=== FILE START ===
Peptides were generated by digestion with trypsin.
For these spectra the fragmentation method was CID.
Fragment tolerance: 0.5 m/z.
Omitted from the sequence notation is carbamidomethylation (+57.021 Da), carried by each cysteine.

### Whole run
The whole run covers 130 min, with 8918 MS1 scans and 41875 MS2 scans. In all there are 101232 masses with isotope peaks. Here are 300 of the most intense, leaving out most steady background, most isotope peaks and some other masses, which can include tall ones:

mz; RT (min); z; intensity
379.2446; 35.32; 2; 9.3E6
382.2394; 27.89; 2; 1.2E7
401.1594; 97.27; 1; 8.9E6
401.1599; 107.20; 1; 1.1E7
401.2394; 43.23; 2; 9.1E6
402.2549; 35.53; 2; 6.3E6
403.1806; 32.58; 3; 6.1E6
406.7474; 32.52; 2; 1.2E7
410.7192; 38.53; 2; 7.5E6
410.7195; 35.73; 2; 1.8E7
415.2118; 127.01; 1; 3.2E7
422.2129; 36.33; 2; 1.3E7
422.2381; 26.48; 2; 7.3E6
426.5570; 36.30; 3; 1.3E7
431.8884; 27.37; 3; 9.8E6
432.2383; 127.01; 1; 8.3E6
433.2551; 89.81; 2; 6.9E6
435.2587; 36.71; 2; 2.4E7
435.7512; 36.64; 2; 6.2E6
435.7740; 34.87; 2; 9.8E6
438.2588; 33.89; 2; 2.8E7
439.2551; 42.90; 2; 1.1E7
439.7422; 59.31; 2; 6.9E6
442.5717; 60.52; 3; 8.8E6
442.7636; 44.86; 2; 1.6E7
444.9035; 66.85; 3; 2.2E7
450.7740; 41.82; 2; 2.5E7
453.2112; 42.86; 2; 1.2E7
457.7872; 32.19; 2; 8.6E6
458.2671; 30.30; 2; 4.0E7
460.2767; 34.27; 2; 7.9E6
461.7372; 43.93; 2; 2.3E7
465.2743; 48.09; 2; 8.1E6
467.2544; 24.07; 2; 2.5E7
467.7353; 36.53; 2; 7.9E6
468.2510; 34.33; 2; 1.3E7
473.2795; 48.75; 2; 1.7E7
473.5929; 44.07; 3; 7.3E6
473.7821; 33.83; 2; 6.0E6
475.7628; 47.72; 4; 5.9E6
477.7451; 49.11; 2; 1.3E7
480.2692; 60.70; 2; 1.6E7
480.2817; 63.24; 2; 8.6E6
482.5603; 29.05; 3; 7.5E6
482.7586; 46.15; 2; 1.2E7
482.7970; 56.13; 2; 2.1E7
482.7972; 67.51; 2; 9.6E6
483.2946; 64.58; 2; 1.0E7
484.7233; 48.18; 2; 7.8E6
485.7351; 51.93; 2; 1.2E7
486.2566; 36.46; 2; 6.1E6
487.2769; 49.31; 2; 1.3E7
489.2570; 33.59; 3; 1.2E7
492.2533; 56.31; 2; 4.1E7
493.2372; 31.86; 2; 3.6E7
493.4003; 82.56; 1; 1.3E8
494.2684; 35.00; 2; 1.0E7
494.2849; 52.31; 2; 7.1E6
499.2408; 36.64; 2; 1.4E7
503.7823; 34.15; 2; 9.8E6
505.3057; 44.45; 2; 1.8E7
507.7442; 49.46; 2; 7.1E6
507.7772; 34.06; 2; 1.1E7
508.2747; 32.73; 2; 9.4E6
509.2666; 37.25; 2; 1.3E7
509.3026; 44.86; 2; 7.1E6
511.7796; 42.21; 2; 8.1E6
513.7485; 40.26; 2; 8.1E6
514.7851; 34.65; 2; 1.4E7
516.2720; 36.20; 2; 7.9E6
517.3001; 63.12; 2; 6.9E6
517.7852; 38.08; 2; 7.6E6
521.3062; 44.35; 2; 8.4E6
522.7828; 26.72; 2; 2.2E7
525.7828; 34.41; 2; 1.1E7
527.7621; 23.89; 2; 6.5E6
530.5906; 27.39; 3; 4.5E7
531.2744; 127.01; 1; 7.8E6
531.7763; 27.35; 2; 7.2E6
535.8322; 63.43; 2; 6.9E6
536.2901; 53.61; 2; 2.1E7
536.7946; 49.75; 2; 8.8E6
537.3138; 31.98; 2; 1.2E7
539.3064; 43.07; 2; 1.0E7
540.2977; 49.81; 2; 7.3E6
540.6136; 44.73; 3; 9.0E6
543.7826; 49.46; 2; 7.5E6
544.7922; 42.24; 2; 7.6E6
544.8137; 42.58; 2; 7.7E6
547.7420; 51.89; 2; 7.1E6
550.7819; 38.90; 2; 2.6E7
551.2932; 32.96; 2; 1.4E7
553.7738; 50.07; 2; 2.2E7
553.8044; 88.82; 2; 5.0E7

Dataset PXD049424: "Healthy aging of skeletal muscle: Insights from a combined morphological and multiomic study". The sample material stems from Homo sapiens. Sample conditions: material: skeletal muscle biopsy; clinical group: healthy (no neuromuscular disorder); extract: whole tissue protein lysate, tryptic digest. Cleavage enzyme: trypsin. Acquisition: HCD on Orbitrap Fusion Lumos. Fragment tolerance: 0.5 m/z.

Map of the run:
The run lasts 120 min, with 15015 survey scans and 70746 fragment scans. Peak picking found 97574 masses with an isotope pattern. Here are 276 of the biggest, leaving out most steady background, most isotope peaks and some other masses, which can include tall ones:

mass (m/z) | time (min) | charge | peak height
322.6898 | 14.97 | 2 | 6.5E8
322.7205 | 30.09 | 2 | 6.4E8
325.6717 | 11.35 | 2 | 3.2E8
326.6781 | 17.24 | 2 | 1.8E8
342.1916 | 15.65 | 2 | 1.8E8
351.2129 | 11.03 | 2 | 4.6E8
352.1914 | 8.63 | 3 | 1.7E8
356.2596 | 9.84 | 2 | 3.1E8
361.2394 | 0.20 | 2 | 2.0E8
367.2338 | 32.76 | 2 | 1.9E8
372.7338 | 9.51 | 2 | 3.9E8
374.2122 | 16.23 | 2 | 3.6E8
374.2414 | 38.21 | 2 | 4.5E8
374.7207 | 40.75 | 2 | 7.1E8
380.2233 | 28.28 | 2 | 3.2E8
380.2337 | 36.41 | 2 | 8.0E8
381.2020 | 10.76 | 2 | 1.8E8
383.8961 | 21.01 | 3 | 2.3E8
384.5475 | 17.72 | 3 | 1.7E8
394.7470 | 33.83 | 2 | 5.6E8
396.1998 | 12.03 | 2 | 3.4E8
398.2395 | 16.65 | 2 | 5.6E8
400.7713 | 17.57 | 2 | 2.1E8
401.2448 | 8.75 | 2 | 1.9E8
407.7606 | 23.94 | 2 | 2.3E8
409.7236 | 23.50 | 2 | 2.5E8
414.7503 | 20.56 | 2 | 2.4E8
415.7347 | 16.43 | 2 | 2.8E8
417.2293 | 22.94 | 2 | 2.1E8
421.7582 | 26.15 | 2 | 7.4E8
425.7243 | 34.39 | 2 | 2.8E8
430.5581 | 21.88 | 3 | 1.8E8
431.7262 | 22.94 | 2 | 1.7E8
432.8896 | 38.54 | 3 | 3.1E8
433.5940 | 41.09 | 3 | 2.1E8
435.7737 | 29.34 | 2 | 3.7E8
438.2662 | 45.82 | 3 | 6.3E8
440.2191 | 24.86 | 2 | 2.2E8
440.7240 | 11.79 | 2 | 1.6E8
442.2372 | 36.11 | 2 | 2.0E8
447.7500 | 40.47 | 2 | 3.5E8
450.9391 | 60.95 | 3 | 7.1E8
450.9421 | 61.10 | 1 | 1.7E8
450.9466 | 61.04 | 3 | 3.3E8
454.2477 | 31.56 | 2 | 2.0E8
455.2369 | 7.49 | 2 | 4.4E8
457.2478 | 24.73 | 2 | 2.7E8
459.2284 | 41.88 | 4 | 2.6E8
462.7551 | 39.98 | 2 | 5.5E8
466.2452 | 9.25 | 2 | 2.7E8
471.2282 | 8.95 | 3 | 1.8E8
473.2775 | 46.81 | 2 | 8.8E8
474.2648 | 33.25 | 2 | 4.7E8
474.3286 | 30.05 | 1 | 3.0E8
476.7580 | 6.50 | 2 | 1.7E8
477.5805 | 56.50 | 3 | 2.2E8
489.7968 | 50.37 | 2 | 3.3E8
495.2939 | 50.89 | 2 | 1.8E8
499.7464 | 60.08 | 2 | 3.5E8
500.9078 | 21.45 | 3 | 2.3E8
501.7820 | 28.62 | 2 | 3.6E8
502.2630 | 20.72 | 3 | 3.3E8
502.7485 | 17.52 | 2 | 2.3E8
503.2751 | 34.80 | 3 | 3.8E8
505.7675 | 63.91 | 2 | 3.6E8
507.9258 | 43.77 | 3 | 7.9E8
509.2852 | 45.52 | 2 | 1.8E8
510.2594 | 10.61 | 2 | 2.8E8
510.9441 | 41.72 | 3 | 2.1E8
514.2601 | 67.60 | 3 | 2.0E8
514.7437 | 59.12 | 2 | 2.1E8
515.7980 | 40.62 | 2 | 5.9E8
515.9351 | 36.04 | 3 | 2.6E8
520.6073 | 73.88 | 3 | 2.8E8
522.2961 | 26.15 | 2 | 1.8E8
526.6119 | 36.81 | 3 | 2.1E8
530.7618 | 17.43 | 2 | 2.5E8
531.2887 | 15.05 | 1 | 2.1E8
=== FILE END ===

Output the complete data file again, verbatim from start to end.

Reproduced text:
Peptides were generated by digestion with trypsin.
For these spectra the fragmentation method was CID.
Fragment tolerance: 0.5 m/z.
Omitted from the sequence notation is carbamidomethylation (+57.021 Da), carried by each cysteine.

### Whole run
The whole run covers 130 min, with 8918 MS1 scans and 41875 MS2 scans. In all there are 101232 masses with isotope peaks. Here are 300 of the most intense, leaving out most steady background, most isotope peaks and some other masses, which can include tall ones:

mz; RT (min); z; intensity
379.2446; 35.32; 2; 9.3E6
382.2394; 27.89; 2; 1.2E7
401.1594; 97.27; 1; 8.9E6
401.1599; 107.20; 1; 1.1E7
401.2394; 43.23; 2; 9.1E6
402.2549; 35.53; 2; 6.3E6
403.1806; 32.58; 3; 6.1E6
406.7474; 32.52; 2; 1.2E7
410.7192; 38.53; 2; 7.5E6
410.7195; 35.73; 2; 1.8E7
415.2118; 127.01; 1; 3.2E7
422.2129; 36.33; 2; 1.3E7
422.2381; 26.48; 2; 7.3E6
426.5570; 36.30; 3; 1.3E7
431.8884; 27.37; 3; 9.8E6
432.2383; 127.01; 1; 8.3E6
433.2551; 89.81; 2; 6.9E6
435.2587; 36.71; 2; 2.4E7
435.7512; 36.64; 2; 6.2E6
435.7740; 34.87; 2; 9.8E6
438.2588; 33.89; 2; 2.8E7
439.2551; 42.90; 2; 1.1E7
439.7422; 59.31; 2; 6.9E6
442.5717; 60.52; 3; 8.8E6
442.7636; 44.86; 2; 1.6E7
444.9035; 66.85; 3; 2.2E7
450.7740; 41.82; 2; 2.5E7
453.2112; 42.86; 2; 1.2E7
457.7872; 32.19; 2; 8.6E6
458.2671; 30.30; 2; 4.0E7
460.2767; 34.27; 2; 7.9E6
461.7372; 43.93; 2; 2.3E7
465.2743; 48.09; 2; 8.1E6
467.2544; 24.07; 2; 2.5E7
467.7353; 36.53; 2; 7.9E6
468.2510; 34.33; 2; 1.3E7
473.2795; 48.75; 2; 1.7E7
473.5929; 44.07; 3; 7.3E6
473.7821; 33.83; 2; 6.0E6
475.7628; 47.72; 4; 5.9E6
477.7451; 49.11; 2; 1.3E7
480.2692; 60.70; 2; 1.6E7
480.2817; 63.24; 2; 8.6E6
482.5603; 29.05; 3; 7.5E6
482.7586; 46.15; 2; 1.2E7
482.7970; 56.13; 2; 2.1E7
482.7972; 67.51; 2; 9.6E6
483.2946; 64.58; 2; 1.0E7
484.7233; 48.18; 2; 7.8E6
485.7351; 51.93; 2; 1.2E7
486.2566; 36.46; 2; 6.1E6
487.2769; 49.31; 2; 1.3E7
489.2570; 33.59; 3; 1.2E7
492.2533; 56.31; 2; 4.1E7
493.2372; 31.86; 2; 3.6E7
493.4003; 82.56; 1; 1.3E8
494.2684; 35.00; 2; 1.0E7
494.2849; 52.31; 2; 7.1E6
499.2408; 36.64; 2; 1.4E7
503.7823; 34.15; 2; 9.8E6
505.3057; 44.45; 2; 1.8E7
507.7442; 49.46; 2; 7.1E6
507.7772; 34.06; 2; 1.1E7
508.2747; 32.73; 2; 9.4E6
509.2666; 37.25; 2; 1.3E7
509.3026; 44.86; 2; 7.1E6
511.7796; 42.21; 2; 8.1E6
513.7485; 40.26; 2; 8.1E6
514.7851; 34.65; 2; 1.4E7
516.2720; 36.20; 2; 7.9E6
517.3001; 63.12; 2; 6.9E6
517.7852; 38.08; 2; 7.6E6
521.3062; 44.35; 2; 8.4E6
522.7828; 26.72; 2; 2.2E7
525.7828; 34.41; 2; 1.1E7
527.7621; 23.89; 2; 6.5E6
530.5906; 27.39; 3; 4.5E7
531.2744; 127.01; 1; 7.8E6
531.7763; 27.35; 2; 7.2E6
535.8322; 63.43; 2; 6.9E6
536.2901; 53.61; 2; 2.1E7
536.7946; 49.75; 2; 8.8E6
537.3138; 31.98; 2; 1.2E7
539.3064; 43.07; 2; 1.0E7
540.2977; 49.81; 2; 7.3E6
540.6136; 44.73; 3; 9.0E6
543.7826; 49.46; 2; 7.5E6
544.7922; 42.24; 2; 7.6E6
544.8137; 42.58; 2; 7.7E6
547.7420; 51.89; 2; 7.1E6
550.7819; 38.90; 2; 2.6E7
551.2932; 32.96; 2; 1.4E7
553.7738; 50.07; 2; 2.2E7
553.8044; 88.82; 2; 5.0E7

Dataset PXD049424: "Healthy aging of skeletal muscle: Insights from a combined morphological and multiomic study". The sample material stems from Homo sapiens. Sample conditions: material: skeletal muscle biopsy; clinical group: healthy (no neuromuscular disorder); extract: whole tissue protein lysate, tryptic digest. Cleavage enzyme: trypsin. Acquisition: HCD on Orbitrap Fusion Lumos. Fragment tolerance: 0.5 m/z.

Map of the run:
The run lasts 120 min, with 15015 survey scans and 70746 fragment scans. Peak picking found 97574 masses with an isotope pattern. Here are 276 of the biggest, leaving out most steady background, most isotope peaks and some other masses, which can include tall ones:

mass (m/z) | time (min) | charge | peak height
322.6898 | 14.97 | 2 | 6.5E8
322.7205 | 30.09 | 2 | 6.4E8
325.6717 | 11.35 | 2 | 3.2E8
326.6781 | 17.24 | 2 | 1.8E8
342.1916 | 15.65 | 2 | 1.8E8
351.2129 | 11.03 | 2 | 4.6E8
352.1914 | 8.63 | 3 | 1.7E8
356.2596 | 9.84 | 2 | 3.1E8
361.2394 | 0.20 | 2 | 2.0E8
367.2338 | 32.76 | 2 | 1.9E8
372.7338 | 9.51 | 2 | 3.9E8
374.2122 | 16.23 | 2 | 3.6E8
374.2414 | 38.21 | 2 | 4.5E8
374.7207 | 40.75 | 2 | 7.1E8
380.2233 | 28.28 | 2 | 3.2E8
380.2337 | 36.41 | 2 | 8.0E8
381.2020 | 10.76 | 2 | 1.8E8
383.8961 | 21.01 | 3 | 2.3E8
384.5475 | 17.72 | 3 | 1.7E8
394.7470 | 33.83 | 2 | 5.6E8
396.1998 | 12.03 | 2 | 3.4E8
398.2395 | 16.65 | 2 | 5.6E8
400.7713 | 17.57 | 2 | 2.1E8
401.2448 | 8.75 | 2 | 1.9E8
407.7606 | 23.94 | 2 | 2.3E8
409.7236 | 23.50 | 2 | 2.5E8
414.7503 | 20.56 | 2 | 2.4E8
415.7347 | 16.43 | 2 | 2.8E8
417.2293 | 22.94 | 2 | 2.1E8
421.7582 | 26.15 | 2 | 7.4E8
425.7243 | 34.39 | 2 | 2.8E8
430.5581 | 21.88 | 3 | 1.8E8
431.7262 | 22.94 | 2 | 1.7E8
432.8896 | 38.54 | 3 | 3.1E8
433.5940 | 41.09 | 3 | 2.1E8
435.7737 | 29.34 | 2 | 3.7E8
438.2662 | 45.82 | 3 | 6.3E8
440.2191 | 24.86 | 2 | 2.2E8
440.7240 | 11.79 | 2 | 1.6E8
442.2372 | 36.11 | 2 | 2.0E8
447.7500 | 40.47 | 2 | 3.5E8
450.9391 | 60.95 | 3 | 7.1E8
450.9421 | 61.10 | 1 | 1.7E8
450.9466 | 61.04 | 3 | 3.3E8
454.2477 | 31.56 | 2 | 2.0E8
455.2369 | 7.49 | 2 | 4.4E8
457.2478 | 24.73 | 2 | 2.7E8
459.2284 | 41.88 | 4 | 2.6E8
462.7551 | 39.98 | 2 | 5.5E8
466.2452 | 9.25 | 2 | 2.7E8
471.2282 | 8.95 | 3 | 1.8E8
473.2775 | 46.81 | 2 | 8.8E8
474.2648 | 33.25 | 2 | 4.7E8
474.3286 | 30.05 | 1 | 3.0E8
476.7580 | 6.50 | 2 | 1.7E8
477.5805 | 56.50 | 3 | 2.2E8
489.7968 | 50.37 | 2 | 3.3E8
495.2939 | 50.89 | 2 | 1.8E8
499.7464 | 60.08 | 2 | 3.5E8
500.9078 | 21.45 | 3 | 2.3E8
501.7820 | 28.62 | 2 | 3.6E8
502.2630 | 20.72 | 3 | 3.3E8
502.7485 | 17.52 | 2 | 2.3E8
503.2751 | 34.80 | 3 | 3.8E8
505.7675 | 63.91 | 2 | 3.6E8
507.9258 | 43.77 | 3 | 7.9E8
509.2852 | 45.52 | 2 | 1.8E8
510.2594 | 10.61 | 2 | 2.8E8
510.9441 | 41.72 | 3 | 2.1E8
514.2601 | 67.60 | 3 | 2.0E8
514.7437 | 59.12 | 2 | 2.1E8
515.7980 | 40.62 | 2 | 5.9E8
515.9351 | 36.04 | 3 | 2.6E8
520.6073 | 73.88 | 3 | 2.8E8
522.2961 | 26.15 | 2 | 1.8E8
526.6119 | 36.81 | 3 | 2.1E8
530.7618 | 17.43 | 2 | 2.5E8
531.2887 | 15.05 | 1 | 2.1E8